• be awarded money in court
  • earn it through your own actions
Notice how the final one on the list, earn it through your own actions, is the one that would bring by far the most personal pride while also creating opportunity for more money in the future. Even though good things can come with money no matter how it’s acquired, earning it would make you the happiest and be in your best interest.
Prosperity is closely related to life purpose. Prosperity comes from doing everything you do as well as you can. It transforms from actions into accomplishment, recognition, expansion, opportunity and also accumulation of wealth. With prosperity, there is an element of:
  • goodness, benefits and well-being
  •  personal growth
  •  improvement and victory
  • rewards on many levels
  • increased opportunities in the future
If you watch interviews with athletes who win major competitions, they never say “I just focused on having that trophy.” They say they focused on performing well in all aspects of their game. In the same way an award-winning actress doesn’t solely practice giving an award speech someday; she practices reading her lines and playing the role as well as she can. The trophy and award’s speech are akin to money; they are by-products of doing other things well.
This is what prosperity is about, taking positive actions in the here and now. It’s a state of mind and a state of physical being. Prosperity is about your unique work and responsibilities, your destiny, personal growth and expansion.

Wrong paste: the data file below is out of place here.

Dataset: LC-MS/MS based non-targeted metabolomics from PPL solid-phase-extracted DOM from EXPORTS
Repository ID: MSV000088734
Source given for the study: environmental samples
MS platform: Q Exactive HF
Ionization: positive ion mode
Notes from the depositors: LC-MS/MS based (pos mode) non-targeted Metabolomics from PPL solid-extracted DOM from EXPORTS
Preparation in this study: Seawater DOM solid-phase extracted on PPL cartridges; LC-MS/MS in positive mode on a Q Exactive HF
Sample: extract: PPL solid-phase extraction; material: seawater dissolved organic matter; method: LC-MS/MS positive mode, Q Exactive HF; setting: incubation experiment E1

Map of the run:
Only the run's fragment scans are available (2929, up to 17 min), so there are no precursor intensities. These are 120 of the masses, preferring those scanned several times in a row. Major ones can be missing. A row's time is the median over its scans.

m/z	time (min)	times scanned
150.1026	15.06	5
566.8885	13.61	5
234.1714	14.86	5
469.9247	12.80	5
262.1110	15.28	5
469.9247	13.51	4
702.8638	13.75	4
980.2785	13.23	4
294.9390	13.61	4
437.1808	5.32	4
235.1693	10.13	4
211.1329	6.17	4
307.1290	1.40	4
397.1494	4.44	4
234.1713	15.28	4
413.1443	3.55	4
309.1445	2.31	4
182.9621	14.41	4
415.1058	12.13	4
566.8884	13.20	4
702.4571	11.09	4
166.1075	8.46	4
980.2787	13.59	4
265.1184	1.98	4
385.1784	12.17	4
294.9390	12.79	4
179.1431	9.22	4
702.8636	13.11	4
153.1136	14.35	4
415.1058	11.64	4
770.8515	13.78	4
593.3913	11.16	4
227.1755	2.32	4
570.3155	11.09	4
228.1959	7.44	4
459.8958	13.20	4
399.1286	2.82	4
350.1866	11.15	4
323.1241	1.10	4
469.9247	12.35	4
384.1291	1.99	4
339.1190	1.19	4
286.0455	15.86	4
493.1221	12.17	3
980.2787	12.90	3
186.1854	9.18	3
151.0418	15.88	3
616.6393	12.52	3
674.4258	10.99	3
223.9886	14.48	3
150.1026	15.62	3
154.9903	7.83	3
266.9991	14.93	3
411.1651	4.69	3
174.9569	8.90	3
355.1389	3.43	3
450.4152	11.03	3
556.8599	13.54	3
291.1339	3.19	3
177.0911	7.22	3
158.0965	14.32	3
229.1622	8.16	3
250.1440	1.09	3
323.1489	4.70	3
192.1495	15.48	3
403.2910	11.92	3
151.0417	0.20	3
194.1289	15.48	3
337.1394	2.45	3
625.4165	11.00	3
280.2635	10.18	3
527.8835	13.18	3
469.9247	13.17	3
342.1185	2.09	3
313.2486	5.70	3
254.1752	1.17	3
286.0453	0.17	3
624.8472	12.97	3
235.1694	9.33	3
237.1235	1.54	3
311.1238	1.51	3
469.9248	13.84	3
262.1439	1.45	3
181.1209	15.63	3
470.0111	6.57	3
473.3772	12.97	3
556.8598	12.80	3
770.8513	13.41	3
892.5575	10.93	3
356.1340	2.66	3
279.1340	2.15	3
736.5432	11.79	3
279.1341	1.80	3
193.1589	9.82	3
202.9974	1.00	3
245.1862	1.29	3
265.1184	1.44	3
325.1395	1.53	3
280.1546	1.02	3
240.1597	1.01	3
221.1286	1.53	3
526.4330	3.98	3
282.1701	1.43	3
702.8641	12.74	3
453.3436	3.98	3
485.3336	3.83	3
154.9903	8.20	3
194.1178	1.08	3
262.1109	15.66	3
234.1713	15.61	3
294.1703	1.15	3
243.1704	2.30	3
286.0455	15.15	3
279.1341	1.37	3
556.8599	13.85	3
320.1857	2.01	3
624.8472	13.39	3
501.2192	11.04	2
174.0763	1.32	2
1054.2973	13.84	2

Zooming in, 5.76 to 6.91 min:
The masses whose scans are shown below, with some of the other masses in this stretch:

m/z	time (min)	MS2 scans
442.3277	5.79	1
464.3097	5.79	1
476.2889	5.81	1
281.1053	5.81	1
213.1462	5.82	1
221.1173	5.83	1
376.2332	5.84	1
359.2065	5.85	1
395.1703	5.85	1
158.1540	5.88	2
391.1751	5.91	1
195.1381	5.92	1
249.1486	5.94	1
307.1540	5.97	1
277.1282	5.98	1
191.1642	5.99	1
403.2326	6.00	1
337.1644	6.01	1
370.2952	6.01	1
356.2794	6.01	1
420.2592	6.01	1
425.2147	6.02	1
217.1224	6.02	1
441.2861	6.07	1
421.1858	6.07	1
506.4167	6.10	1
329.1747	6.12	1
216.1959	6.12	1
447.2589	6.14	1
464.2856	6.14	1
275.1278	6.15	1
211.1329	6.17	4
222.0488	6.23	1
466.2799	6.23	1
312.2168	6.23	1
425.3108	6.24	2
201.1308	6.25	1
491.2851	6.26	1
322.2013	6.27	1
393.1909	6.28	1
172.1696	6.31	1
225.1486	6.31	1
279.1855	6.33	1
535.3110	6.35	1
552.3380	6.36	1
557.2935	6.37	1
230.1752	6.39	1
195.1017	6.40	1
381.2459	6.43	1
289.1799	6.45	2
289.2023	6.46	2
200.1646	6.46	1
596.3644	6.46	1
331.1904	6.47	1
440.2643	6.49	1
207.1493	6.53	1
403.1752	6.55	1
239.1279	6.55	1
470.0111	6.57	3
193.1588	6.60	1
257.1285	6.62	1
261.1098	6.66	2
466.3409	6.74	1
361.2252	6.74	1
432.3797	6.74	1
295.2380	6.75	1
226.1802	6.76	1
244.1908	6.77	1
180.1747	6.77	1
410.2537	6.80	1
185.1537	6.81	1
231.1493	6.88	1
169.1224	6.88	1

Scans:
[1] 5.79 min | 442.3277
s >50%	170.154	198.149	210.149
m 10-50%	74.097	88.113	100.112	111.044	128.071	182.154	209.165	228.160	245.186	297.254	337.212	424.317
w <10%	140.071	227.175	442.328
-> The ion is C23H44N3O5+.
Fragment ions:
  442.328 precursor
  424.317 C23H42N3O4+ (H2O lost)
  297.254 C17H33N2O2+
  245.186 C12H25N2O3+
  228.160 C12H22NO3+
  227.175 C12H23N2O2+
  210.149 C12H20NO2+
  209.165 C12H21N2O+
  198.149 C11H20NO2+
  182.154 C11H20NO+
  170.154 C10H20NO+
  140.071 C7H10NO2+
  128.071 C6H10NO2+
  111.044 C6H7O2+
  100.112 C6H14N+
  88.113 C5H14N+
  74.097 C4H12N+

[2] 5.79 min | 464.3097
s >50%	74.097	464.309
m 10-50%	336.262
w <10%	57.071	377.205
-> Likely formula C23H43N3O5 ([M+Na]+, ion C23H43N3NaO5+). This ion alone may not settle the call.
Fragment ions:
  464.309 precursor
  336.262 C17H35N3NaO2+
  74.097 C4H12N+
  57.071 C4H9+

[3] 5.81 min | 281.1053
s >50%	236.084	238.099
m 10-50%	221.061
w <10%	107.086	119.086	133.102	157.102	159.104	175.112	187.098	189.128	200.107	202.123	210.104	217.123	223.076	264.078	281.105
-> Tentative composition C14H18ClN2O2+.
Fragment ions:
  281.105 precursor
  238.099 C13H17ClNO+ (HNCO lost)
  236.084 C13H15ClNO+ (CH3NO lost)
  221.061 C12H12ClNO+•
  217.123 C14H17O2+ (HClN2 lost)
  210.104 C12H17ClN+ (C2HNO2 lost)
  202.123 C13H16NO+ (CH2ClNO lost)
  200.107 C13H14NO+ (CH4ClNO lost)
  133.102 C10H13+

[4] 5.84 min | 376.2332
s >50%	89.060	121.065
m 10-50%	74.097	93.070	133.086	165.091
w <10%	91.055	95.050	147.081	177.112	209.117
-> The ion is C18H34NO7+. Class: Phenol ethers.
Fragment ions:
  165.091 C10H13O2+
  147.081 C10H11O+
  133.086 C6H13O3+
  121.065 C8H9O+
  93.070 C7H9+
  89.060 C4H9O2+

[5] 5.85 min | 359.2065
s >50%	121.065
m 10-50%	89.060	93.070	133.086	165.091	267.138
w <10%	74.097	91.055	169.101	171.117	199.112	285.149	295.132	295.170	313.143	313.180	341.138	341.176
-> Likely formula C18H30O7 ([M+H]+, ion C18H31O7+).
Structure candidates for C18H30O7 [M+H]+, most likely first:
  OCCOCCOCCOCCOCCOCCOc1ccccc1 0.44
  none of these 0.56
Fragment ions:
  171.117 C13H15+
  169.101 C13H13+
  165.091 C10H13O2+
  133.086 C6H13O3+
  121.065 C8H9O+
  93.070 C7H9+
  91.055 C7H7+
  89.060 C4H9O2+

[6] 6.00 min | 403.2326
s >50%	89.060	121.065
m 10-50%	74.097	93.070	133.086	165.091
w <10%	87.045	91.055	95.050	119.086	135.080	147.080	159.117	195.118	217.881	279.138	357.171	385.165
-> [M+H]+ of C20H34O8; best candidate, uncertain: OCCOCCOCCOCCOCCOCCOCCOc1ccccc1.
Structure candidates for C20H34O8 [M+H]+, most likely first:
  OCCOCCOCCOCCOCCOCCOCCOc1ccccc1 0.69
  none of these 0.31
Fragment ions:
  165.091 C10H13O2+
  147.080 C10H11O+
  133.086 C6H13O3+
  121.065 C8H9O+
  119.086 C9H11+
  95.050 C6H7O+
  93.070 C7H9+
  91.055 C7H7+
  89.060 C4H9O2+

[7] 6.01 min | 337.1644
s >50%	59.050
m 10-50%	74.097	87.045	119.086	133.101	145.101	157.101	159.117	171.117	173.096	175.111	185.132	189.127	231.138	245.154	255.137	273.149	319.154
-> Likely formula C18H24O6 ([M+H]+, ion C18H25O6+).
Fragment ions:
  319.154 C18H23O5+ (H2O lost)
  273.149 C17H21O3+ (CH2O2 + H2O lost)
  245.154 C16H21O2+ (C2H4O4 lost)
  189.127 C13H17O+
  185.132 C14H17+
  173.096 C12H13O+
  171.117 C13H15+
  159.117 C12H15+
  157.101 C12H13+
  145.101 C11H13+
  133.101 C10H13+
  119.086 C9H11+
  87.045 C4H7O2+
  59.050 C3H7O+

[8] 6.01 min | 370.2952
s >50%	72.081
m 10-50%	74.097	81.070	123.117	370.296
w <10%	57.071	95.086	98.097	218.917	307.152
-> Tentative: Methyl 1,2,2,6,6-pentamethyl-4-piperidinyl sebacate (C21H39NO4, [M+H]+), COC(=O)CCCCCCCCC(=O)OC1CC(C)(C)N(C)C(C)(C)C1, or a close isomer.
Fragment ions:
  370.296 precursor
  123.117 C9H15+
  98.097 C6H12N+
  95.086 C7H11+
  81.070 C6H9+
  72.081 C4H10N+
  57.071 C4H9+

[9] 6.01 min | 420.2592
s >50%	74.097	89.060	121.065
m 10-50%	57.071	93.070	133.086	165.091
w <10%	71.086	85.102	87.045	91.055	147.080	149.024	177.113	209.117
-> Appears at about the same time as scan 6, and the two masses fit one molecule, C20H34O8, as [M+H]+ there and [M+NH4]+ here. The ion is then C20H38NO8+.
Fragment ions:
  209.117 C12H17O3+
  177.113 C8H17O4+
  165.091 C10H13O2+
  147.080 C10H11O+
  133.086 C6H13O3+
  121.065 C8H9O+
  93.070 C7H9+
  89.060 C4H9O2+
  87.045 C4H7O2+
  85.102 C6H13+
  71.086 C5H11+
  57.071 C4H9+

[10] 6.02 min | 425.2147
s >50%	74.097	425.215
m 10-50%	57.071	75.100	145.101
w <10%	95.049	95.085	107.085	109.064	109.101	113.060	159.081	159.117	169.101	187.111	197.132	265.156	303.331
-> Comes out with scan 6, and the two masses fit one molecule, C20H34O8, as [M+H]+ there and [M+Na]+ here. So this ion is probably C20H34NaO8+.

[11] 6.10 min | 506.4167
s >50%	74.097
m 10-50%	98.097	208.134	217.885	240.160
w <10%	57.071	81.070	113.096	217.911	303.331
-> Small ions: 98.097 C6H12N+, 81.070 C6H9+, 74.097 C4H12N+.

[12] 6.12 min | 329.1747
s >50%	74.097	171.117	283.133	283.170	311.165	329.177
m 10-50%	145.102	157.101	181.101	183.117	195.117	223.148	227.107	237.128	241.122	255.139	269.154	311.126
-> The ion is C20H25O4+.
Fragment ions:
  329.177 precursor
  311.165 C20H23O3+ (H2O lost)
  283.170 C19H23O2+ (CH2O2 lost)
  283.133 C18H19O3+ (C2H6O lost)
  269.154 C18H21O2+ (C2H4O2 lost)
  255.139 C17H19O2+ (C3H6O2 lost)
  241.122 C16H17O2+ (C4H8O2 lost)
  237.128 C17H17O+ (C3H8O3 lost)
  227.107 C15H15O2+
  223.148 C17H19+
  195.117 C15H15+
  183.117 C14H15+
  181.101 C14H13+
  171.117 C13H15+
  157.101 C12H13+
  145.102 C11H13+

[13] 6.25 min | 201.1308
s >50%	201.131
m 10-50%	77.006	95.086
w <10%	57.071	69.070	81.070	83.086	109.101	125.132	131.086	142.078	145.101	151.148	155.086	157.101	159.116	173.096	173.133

There’s no need to focus on money. In fact, it may be a hindrance if you solely think about money and your perceived lack of it. Instead, if you concentrate on prosperity (achievement, growth, benefit) and do your present work well, the money should come as a result.
How can you attract more prosperity? To begin, limit any negatives in your thoughts or speech that have to do with needing money, which is a lack mentality. Have faith that your needs will be met even if it’s not in the way your ego would ask for it, like a million dollars materializing in your lap. Next, think and speak about the role prosperity can play in your life. Here are some thoughts that will spur your creative juices for more prosperity:
Will I recognize the opportunities that come my way?
Will I act upon those opportunities?
How can I do my work better?
What am I grateful for here and now?
Will I remember to limit negatives in thought and speech?
It’s interesting how many songs exist about money. These are just a few: Money For Nothing (Dire Straits), Money (Pink Floyd), Take the Money and Run (Steve Miller Band), Money, Money (Liza Minelli), Moneytalks (ACDC), For the Love of Money (The O’Jays) and The Big Money (Rush).
How many songs are there about prosperity? Clearly not enough.
*The first singer of the famous song, Money (That’s What I Want), was Barrett Strong. In an ironic twist of fate that resembles self-fulfilling prophesy, Strong’s name was removed from the original song-writing credits denying him a share of royalties from a hit that would have made him wealthy. Read more about it in this NY Times article.